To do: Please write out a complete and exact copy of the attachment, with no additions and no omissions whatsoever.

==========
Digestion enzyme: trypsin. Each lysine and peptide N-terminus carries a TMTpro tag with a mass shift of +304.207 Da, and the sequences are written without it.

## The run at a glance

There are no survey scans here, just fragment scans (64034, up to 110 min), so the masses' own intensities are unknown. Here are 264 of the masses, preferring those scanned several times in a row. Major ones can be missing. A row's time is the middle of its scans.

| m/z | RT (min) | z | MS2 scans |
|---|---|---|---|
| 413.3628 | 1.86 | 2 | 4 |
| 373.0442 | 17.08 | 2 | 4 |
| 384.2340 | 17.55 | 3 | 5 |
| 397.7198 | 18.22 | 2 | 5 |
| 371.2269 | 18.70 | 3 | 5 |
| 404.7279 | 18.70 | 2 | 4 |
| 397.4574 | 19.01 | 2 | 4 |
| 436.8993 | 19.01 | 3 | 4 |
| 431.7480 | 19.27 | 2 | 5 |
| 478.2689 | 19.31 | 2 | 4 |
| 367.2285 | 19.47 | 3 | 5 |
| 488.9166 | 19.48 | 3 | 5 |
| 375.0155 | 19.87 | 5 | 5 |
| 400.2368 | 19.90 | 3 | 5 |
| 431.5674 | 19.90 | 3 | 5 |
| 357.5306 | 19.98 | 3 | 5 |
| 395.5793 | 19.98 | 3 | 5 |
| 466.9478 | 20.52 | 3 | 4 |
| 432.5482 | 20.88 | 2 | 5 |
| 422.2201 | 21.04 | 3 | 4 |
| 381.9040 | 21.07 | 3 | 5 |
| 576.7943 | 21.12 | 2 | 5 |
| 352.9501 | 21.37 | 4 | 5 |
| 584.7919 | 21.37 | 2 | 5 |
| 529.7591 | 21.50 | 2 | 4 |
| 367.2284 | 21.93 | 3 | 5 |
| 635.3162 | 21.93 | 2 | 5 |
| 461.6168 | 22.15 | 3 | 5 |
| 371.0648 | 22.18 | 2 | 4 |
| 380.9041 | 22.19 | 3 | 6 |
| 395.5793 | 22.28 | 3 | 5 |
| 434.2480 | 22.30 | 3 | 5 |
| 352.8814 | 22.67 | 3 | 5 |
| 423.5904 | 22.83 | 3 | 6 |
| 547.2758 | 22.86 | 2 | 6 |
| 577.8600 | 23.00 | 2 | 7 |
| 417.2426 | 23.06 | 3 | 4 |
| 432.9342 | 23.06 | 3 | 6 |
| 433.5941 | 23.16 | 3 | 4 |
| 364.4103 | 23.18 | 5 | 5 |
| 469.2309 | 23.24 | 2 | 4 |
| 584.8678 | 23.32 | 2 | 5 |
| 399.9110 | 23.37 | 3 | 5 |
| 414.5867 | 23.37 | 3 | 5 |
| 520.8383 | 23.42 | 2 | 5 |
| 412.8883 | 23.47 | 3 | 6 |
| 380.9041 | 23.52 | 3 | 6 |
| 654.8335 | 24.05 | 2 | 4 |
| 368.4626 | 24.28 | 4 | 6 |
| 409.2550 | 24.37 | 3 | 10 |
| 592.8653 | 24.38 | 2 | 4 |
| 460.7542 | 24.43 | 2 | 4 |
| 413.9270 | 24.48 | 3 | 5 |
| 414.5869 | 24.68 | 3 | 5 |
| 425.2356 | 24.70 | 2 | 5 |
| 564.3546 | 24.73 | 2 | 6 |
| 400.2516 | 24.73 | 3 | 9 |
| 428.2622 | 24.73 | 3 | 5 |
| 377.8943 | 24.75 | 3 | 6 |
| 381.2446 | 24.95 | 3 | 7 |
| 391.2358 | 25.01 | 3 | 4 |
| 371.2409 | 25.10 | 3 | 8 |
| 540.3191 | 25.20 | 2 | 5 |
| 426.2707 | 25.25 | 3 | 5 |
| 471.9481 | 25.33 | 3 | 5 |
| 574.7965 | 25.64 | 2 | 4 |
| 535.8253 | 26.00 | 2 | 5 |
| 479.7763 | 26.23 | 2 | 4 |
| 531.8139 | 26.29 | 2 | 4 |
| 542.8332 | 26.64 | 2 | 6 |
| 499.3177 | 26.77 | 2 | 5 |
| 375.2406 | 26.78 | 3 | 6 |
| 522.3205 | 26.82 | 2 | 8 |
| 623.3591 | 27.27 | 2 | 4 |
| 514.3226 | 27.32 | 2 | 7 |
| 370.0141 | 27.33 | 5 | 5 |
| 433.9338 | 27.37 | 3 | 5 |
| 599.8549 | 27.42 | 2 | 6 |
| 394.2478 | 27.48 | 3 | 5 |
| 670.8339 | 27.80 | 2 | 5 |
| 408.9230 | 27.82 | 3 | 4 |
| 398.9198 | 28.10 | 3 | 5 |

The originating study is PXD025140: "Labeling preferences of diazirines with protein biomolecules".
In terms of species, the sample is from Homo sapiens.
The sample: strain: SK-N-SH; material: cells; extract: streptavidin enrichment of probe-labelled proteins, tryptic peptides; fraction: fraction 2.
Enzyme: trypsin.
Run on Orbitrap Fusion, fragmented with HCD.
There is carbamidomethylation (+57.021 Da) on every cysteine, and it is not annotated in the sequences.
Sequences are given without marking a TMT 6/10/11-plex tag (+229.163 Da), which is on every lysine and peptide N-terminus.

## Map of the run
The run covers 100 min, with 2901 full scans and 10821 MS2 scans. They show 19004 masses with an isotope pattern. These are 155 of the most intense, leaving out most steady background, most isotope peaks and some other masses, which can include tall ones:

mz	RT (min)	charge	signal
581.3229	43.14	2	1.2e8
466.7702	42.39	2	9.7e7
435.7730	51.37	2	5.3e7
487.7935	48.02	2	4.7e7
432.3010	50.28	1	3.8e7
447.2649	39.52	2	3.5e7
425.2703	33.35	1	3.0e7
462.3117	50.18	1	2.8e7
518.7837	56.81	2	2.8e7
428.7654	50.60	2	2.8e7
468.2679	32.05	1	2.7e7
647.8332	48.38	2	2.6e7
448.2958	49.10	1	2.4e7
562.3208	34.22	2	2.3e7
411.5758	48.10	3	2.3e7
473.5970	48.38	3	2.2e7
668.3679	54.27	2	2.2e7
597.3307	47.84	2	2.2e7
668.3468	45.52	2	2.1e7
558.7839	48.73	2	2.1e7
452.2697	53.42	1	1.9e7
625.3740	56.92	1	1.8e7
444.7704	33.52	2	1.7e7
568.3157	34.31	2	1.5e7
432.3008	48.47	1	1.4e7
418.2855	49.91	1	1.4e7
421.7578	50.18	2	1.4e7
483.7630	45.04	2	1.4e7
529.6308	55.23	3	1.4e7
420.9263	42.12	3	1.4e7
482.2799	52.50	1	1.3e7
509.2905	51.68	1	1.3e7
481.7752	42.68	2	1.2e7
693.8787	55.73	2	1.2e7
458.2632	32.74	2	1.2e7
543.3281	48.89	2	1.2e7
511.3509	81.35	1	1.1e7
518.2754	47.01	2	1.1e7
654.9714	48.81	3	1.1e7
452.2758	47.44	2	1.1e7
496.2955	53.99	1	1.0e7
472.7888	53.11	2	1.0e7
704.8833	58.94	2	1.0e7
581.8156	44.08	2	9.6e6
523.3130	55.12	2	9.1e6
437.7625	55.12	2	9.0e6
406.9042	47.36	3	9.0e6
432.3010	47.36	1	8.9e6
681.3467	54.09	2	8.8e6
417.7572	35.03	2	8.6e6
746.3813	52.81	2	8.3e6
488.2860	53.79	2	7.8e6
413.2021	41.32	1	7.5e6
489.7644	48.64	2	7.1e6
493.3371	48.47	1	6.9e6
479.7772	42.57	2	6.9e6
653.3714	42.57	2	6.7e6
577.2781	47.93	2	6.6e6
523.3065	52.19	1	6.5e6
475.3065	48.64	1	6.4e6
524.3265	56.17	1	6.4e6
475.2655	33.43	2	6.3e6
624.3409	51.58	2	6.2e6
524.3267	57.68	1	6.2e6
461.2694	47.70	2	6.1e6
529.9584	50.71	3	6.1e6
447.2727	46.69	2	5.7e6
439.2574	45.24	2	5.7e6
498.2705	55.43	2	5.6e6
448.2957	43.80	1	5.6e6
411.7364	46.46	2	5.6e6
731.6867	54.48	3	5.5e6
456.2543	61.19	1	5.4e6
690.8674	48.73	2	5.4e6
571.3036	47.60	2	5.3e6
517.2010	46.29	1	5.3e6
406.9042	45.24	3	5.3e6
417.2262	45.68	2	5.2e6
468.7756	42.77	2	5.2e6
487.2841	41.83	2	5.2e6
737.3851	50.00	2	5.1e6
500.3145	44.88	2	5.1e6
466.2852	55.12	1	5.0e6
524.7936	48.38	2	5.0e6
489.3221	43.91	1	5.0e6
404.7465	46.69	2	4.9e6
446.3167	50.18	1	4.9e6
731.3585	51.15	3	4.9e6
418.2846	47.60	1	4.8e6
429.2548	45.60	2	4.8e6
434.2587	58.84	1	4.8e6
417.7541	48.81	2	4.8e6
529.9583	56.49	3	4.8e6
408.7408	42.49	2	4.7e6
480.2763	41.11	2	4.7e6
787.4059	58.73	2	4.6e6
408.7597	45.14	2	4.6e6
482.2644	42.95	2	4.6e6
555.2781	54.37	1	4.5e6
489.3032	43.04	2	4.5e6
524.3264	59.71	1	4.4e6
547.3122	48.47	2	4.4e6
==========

Digestion enzyme: trypsin. Each lysine and peptide N-terminus carries a TMTpro tag with a mass shift of +304.207 Da, and the sequences are written without it.

## The run at a glance

There are no survey scans here, just fragment scans (64034, up to 110 min), so the masses' own intensities are unknown. Here are 264 of the masses, preferring those scanned several times in a row. Major ones can be missing. A row's time is the middle of its scans.

| m/z | RT (min) | z | MS2 scans |
|---|---|---|---|
| 413.3628 | 1.86 | 2 | 4 |
| 373.0442 | 17.08 | 2 | 4 |
| 384.2340 | 17.55 | 3 | 5 |
| 397.7198 | 18.22 | 2 | 5 |
| 371.2269 | 18.70 | 3 | 5 |
| 404.7279 | 18.70 | 2 | 4 |
| 397.4574 | 19.01 | 2 | 4 |
| 436.8993 | 19.01 | 3 | 4 |
| 431.7480 | 19.27 | 2 | 5 |
| 478.2689 | 19.31 | 2 | 4 |
| 367.2285 | 19.47 | 3 | 5 |
| 488.9166 | 19.48 | 3 | 5 |
| 375.0155 | 19.87 | 5 | 5 |
| 400.2368 | 19.90 | 3 | 5 |
| 431.5674 | 19.90 | 3 | 5 |
| 357.5306 | 19.98 | 3 | 5 |
| 395.5793 | 19.98 | 3 | 5 |
| 466.9478 | 20.52 | 3 | 4 |
| 432.5482 | 20.88 | 2 | 5 |
| 422.2201 | 21.04 | 3 | 4 |
| 381.9040 | 21.07 | 3 | 5 |
| 576.7943 | 21.12 | 2 | 5 |
| 352.9501 | 21.37 | 4 | 5 |
| 584.7919 | 21.37 | 2 | 5 |
| 529.7591 | 21.50 | 2 | 4 |
| 367.2284 | 21.93 | 3 | 5 |
| 635.3162 | 21.93 | 2 | 5 |
| 461.6168 | 22.15 | 3 | 5 |
| 371.0648 | 22.18 | 2 | 4 |
| 380.9041 | 22.19 | 3 | 6 |
| 395.5793 | 22.28 | 3 | 5 |
| 434.2480 | 22.30 | 3 | 5 |
| 352.8814 | 22.67 | 3 | 5 |
| 423.5904 | 22.83 | 3 | 6 |
| 547.2758 | 22.86 | 2 | 6 |
| 577.8600 | 23.00 | 2 | 7 |
| 417.2426 | 23.06 | 3 | 4 |
| 432.9342 | 23.06 | 3 | 6 |
| 433.5941 | 23.16 | 3 | 4 |
| 364.4103 | 23.18 | 5 | 5 |
| 469.2309 | 23.24 | 2 | 4 |
| 584.8678 | 23.32 | 2 | 5 |
| 399.9110 | 23.37 | 3 | 5 |
| 414.5867 | 23.37 | 3 | 5 |
| 520.8383 | 23.42 | 2 | 5 |
| 412.8883 | 23.47 | 3 | 6 |
| 380.9041 | 23.52 | 3 | 6 |
| 654.8335 | 24.05 | 2 | 4 |
| 368.4626 | 24.28 | 4 | 6 |
| 409.2550 | 24.37 | 3 | 10 |
| 592.8653 | 24.38 | 2 | 4 |
| 460.7542 | 24.43 | 2 | 4 |
| 413.9270 | 24.48 | 3 | 5 |
| 414.5869 | 24.68 | 3 | 5 |
| 425.2356 | 24.70 | 2 | 5 |
| 564.3546 | 24.73 | 2 | 6 |
| 400.2516 | 24.73 | 3 | 9 |
| 428.2622 | 24.73 | 3 | 5 |
| 377.8943 | 24.75 | 3 | 6 |
| 381.2446 | 24.95 | 3 | 7 |
| 391.2358 | 25.01 | 3 | 4 |
| 371.2409 | 25.10 | 3 | 8 |
| 540.3191 | 25.20 | 2 | 5 |
| 426.2707 | 25.25 | 3 | 5 |
| 471.9481 | 25.33 | 3 | 5 |
| 574.7965 | 25.64 | 2 | 4 |
| 535.8253 | 26.00 | 2 | 5 |
| 479.7763 | 26.23 | 2 | 4 |
| 531.8139 | 26.29 | 2 | 4 |
| 542.8332 | 26.64 | 2 | 6 |
| 499.3177 | 26.77 | 2 | 5 |
| 375.2406 | 26.78 | 3 | 6 |
| 522.3205 | 26.82 | 2 | 8 |
| 623.3591 | 27.27 | 2 | 4 |
| 514.3226 | 27.32 | 2 | 7 |
| 370.0141 | 27.33 | 5 | 5 |
| 433.9338 | 27.37 | 3 | 5 |
| 599.8549 | 27.42 | 2 | 6 |
| 394.2478 | 27.48 | 3 | 5 |
| 670.8339 | 27.80 | 2 | 5 |
| 408.9230 | 27.82 | 3 | 4 |
| 398.9198 | 28.10 | 3 | 5 |

The originating study is PXD025140: "Labeling preferences of diazirines with protein biomolecules".
In terms of species, the sample is from Homo sapiens.
The sample: strain: SK-N-SH; material: cells; extract: streptavidin enrichment of probe-labelled proteins, tryptic peptides; fraction: fraction 2.
Enzyme: trypsin.
Run on Orbitrap Fusion, fragmented with HCD.
There is carbamidomethylation (+57.021 Da) on every cysteine, and it is not annotated in the sequences.
Sequences are given without marking a TMT 6/10/11-plex tag (+229.163 Da), which is on every lysine and peptide N-terminus.

## Map of the run
The run covers 100 min, with 2901 full scans and 10821 MS2 scans. They show 19004 masses with an isotope pattern. These are 155 of the most intense, leaving out most steady background, most isotope peaks and some other masses, which can include tall ones:

mz	RT (min)	charge	signal
581.3229	43.14	2	1.2e8
466.7702	42.39	2	9.7e7
435.7730	51.37	2	5.3e7
487.7935	48.02	2	4.7e7
432.3010	50.28	1	3.8e7
447.2649	39.52	2	3.5e7
425.2703	33.35	1	3.0e7
462.3117	50.18	1	2.8e7
518.7837	56.81	2	2.8e7
428.7654	50.60	2	2.8e7
468.2679	32.05	1	2.7e7
647.8332	48.38	2	2.6e7
448.2958	49.10	1	2.4e7
562.3208	34.22	2	2.3e7
411.5758	48.10	3	2.3e7
473.5970	48.38	3	2.2e7
668.3679	54.27	2	2.2e7
597.3307	47.84	2	2.2e7
668.3468	45.52	2	2.1e7
558.7839	48.73	2	2.1e7
452.2697	53.42	1	1.9e7
625.3740	56.92	1	1.8e7
444.7704	33.52	2	1.7e7
568.3157	34.31	2	1.5e7
432.3008	48.47	1	1.4e7
418.2855	49.91	1	1.4e7
421.7578	50.18	2	1.4e7
483.7630	45.04	2	1.4e7
529.6308	55.23	3	1.4e7
420.9263	42.12	3	1.4e7
482.2799	52.50	1	1.3e7
509.2905	51.68	1	1.3e7
481.7752	42.68	2	1.2e7
693.8787	55.73	2	1.2e7
458.2632	32.74	2	1.2e7
543.3281	48.89	2	1.2e7
511.3509	81.35	1	1.1e7
518.2754	47.01	2	1.1e7
654.9714	48.81	3	1.1e7
452.2758	47.44	2	1.1e7
496.2955	53.99	1	1.0e7
472.7888	53.11	2	1.0e7
704.8833	58.94	2	1.0e7
581.8156	44.08	2	9.6e6
523.3130	55.12	2	9.1e6
437.7625	55.12	2	9.0e6
406.9042	47.36	3	9.0e6
432.3010	47.36	1	8.9e6
681.3467	54.09	2	8.8e6
417.7572	35.03	2	8.6e6
746.3813	52.81	2	8.3e6
488.2860	53.79	2	7.8e6
413.2021	41.32	1	7.5e6
489.7644	48.64	2	7.1e6
493.3371	48.47	1	6.9e6
479.7772	42.57	2	6.9e6
653.3714	42.57	2	6.7e6
577.2781	47.93	2	6.6e6
523.3065	52.19	1	6.5e6
475.3065	48.64	1	6.4e6
524.3265	56.17	1	6.4e6
475.2655	33.43	2	6.3e6
624.3409	51.58	2	6.2e6
524.3267	57.68	1	6.2e6
461.2694	47.70	2	6.1e6
529.9584	50.71	3	6.1e6
447.2727	46.69	2	5.7e6
439.2574	45.24	2	5.7e6
498.2705	55.43	2	5.6e6
448.2957	43.80	1	5.6e6
411.7364	46.46	2	5.6e6
731.6867	54.48	3	5.5e6
456.2543	61.19	1	5.4e6
690.8674	48.73	2	5.4e6
571.3036	47.60	2	5.3e6
517.2010	46.29	1	5.3e6
406.9042	45.24	3	5.3e6
417.2262	45.68	2	5.2e6
468.7756	42.77	2	5.2e6
487.2841	41.83	2	5.2e6
737.3851	50.00	2	5.1e6
500.3145	44.88	2	5.1e6
466.2852	55.12	1	5.0e6
524.7936	48.38	2	5.0e6
489.3221	43.91	1	5.0e6
404.7465	46.69	2	4.9e6
446.3167	50.18	1	4.9e6
731.3585	51.15	3	4.9e6
418.2846	47.60	1	4.8e6
429.2548	45.60	2	4.8e6
434.2587	58.84	1	4.8e6
417.7541	48.81	2	4.8e6
529.9583	56.49	3	4.8e6
408.7408	42.49	2	4.7e6
480.2763	41.11	2	4.7e6
787.4059	58.73	2	4.6e6
408.7597	45.14	2	4.6e6
482.2644	42.95	2	4.6e6
555.2781	54.37	1	4.5e6
489.3032	43.04	2	4.5e6
524.3264	59.71	1	4.4e6
547.3122	48.47	2	4.4e6